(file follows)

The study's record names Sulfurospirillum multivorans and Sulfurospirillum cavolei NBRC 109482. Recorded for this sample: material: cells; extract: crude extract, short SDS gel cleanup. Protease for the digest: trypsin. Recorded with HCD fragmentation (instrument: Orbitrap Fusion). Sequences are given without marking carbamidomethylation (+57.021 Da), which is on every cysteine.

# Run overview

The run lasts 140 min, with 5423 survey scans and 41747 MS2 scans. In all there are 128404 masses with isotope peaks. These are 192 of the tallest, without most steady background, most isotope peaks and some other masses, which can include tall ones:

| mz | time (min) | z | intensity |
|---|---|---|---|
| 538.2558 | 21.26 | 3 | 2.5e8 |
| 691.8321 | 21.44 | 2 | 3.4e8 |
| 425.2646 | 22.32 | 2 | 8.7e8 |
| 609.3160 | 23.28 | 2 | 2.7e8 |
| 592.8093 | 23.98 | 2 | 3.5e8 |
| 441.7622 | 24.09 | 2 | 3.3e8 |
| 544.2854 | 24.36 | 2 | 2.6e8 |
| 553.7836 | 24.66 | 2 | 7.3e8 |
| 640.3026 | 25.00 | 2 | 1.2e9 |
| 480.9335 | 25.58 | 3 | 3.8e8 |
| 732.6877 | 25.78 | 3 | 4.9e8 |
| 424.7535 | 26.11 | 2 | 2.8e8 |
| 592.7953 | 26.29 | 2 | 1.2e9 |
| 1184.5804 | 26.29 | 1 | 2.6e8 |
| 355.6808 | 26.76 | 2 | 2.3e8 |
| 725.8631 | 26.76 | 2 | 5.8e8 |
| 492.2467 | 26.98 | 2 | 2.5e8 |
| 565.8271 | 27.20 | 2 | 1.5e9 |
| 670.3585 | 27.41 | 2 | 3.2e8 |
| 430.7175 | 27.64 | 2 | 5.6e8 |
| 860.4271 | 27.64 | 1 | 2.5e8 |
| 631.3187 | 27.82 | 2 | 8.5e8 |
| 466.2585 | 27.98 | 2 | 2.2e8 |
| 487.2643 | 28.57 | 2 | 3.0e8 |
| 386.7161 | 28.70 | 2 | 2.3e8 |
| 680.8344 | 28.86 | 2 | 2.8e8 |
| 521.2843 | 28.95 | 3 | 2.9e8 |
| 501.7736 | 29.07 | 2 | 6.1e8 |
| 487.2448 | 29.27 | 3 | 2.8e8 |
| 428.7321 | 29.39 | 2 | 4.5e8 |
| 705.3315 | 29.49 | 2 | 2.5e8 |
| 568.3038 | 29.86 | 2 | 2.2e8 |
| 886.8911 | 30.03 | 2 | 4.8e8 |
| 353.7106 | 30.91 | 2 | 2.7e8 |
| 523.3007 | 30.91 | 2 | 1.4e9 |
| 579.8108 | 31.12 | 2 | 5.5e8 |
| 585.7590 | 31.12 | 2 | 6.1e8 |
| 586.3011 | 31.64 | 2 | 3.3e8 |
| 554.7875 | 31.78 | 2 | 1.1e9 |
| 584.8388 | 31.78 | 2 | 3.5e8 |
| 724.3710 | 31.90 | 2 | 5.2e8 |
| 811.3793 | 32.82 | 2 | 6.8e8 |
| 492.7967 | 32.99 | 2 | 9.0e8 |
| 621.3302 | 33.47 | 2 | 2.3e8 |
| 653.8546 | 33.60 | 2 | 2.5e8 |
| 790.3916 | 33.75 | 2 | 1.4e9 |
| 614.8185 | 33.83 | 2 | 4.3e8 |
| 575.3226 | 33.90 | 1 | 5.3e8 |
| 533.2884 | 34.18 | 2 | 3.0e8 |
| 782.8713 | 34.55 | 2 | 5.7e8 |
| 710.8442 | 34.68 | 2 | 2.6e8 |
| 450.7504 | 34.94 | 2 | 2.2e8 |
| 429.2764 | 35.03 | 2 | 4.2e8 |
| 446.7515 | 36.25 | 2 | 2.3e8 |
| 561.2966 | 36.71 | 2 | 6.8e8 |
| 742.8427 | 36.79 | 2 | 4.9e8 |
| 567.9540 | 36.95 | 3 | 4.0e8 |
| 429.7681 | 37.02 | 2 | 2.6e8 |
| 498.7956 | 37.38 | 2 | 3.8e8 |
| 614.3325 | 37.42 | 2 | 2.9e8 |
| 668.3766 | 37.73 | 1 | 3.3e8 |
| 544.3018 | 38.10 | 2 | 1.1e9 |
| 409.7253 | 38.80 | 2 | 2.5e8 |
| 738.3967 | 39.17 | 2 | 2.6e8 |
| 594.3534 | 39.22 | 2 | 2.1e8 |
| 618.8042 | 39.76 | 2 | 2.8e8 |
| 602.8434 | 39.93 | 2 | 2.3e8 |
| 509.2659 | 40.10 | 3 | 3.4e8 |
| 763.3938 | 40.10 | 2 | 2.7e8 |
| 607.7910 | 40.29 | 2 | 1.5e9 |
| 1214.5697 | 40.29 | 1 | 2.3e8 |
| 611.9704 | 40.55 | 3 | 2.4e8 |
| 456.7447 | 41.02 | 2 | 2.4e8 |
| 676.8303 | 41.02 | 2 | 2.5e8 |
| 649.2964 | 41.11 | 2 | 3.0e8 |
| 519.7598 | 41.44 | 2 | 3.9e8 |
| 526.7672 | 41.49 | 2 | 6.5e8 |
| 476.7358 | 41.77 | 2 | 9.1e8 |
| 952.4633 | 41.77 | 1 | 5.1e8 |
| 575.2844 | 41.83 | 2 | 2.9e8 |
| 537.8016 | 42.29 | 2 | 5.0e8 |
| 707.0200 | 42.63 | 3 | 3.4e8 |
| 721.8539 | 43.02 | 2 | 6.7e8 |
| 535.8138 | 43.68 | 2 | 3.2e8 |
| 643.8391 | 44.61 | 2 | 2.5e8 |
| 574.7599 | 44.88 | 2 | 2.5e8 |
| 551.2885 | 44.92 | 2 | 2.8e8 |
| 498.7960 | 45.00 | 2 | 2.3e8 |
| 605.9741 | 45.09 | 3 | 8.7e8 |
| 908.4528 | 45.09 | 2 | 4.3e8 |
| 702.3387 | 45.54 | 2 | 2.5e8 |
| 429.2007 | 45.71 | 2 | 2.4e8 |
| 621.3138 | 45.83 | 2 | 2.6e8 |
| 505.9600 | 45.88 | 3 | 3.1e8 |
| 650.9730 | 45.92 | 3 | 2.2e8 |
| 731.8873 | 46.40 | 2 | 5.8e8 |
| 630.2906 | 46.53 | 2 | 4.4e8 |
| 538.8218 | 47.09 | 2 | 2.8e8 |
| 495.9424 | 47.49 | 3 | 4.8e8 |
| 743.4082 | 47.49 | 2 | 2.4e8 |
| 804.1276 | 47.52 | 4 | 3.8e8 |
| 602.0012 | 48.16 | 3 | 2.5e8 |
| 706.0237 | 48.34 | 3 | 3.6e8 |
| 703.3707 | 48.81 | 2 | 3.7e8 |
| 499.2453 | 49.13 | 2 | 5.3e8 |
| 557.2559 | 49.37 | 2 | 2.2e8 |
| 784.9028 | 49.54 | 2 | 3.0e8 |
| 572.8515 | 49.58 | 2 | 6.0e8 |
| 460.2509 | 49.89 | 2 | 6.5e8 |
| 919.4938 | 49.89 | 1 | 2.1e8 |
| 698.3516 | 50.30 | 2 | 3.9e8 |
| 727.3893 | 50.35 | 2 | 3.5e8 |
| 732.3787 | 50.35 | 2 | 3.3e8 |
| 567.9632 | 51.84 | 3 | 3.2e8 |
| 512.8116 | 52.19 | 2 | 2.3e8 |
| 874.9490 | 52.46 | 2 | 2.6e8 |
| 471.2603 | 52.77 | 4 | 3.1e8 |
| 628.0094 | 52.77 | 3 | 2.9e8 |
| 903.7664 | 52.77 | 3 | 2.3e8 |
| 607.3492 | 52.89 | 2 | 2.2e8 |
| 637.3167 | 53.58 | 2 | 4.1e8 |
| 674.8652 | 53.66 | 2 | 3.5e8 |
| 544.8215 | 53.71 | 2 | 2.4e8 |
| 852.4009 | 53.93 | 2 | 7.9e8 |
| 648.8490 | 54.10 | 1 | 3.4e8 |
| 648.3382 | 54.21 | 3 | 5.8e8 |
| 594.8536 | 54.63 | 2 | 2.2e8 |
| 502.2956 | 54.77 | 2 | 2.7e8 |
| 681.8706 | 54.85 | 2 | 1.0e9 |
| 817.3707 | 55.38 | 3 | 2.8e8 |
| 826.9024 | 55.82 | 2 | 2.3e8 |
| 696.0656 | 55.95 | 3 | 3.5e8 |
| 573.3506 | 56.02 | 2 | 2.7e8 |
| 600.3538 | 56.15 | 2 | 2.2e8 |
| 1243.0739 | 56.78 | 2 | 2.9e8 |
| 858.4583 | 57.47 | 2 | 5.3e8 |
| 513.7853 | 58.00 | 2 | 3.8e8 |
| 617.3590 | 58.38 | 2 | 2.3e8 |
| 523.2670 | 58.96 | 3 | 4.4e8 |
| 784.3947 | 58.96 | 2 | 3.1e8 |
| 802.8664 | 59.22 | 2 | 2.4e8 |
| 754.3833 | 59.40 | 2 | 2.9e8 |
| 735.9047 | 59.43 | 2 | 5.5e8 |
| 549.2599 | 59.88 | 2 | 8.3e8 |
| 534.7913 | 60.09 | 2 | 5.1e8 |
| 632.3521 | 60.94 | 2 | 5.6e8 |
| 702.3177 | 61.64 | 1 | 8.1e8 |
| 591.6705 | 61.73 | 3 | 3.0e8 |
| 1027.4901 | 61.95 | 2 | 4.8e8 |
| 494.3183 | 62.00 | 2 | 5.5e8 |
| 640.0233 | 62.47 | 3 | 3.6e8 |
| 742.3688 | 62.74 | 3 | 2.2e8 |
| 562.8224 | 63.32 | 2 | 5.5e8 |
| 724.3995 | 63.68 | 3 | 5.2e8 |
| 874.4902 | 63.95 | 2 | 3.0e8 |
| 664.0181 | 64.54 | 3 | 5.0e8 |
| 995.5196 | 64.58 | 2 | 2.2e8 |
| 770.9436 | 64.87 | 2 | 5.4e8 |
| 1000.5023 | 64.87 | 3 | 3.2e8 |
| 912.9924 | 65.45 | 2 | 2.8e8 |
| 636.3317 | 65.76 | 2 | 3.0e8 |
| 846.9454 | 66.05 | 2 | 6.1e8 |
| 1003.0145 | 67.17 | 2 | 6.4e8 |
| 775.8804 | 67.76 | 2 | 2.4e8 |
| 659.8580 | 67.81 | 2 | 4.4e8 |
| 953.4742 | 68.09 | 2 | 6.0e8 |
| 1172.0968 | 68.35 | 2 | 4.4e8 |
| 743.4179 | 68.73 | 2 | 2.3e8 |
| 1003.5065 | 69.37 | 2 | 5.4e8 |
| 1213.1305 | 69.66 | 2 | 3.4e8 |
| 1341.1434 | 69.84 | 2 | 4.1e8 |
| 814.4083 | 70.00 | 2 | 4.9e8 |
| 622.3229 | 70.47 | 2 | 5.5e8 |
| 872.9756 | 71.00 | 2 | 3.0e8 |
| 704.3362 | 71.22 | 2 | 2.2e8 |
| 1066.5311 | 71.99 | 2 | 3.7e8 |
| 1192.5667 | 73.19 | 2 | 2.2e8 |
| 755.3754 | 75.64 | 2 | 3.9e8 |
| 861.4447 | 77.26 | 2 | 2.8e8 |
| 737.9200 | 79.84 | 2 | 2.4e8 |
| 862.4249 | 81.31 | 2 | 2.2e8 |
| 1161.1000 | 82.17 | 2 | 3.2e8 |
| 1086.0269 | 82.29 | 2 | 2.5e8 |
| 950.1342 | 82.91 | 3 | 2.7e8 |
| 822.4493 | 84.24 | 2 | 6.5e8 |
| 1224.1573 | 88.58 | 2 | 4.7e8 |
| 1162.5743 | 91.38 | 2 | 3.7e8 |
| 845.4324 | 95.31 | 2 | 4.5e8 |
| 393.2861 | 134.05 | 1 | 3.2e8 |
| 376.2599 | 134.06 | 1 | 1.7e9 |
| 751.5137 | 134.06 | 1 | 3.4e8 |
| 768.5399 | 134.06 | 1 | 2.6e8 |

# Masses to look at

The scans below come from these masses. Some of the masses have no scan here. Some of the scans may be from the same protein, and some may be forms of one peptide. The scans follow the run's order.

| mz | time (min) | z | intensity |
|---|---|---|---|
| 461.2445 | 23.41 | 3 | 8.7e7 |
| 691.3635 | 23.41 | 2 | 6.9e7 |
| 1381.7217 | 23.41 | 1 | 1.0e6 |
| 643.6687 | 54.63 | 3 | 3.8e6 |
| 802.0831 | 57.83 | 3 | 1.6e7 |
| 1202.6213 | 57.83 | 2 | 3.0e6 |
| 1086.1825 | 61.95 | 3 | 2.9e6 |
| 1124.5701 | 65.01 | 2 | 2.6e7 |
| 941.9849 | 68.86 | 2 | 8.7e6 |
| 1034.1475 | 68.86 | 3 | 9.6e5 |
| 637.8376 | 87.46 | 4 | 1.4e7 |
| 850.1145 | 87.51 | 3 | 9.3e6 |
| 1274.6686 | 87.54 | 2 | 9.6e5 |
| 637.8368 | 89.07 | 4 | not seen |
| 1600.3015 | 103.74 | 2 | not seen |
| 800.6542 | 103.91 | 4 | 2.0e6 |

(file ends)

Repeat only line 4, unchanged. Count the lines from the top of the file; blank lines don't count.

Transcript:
| mz | time (min) | z | intensity |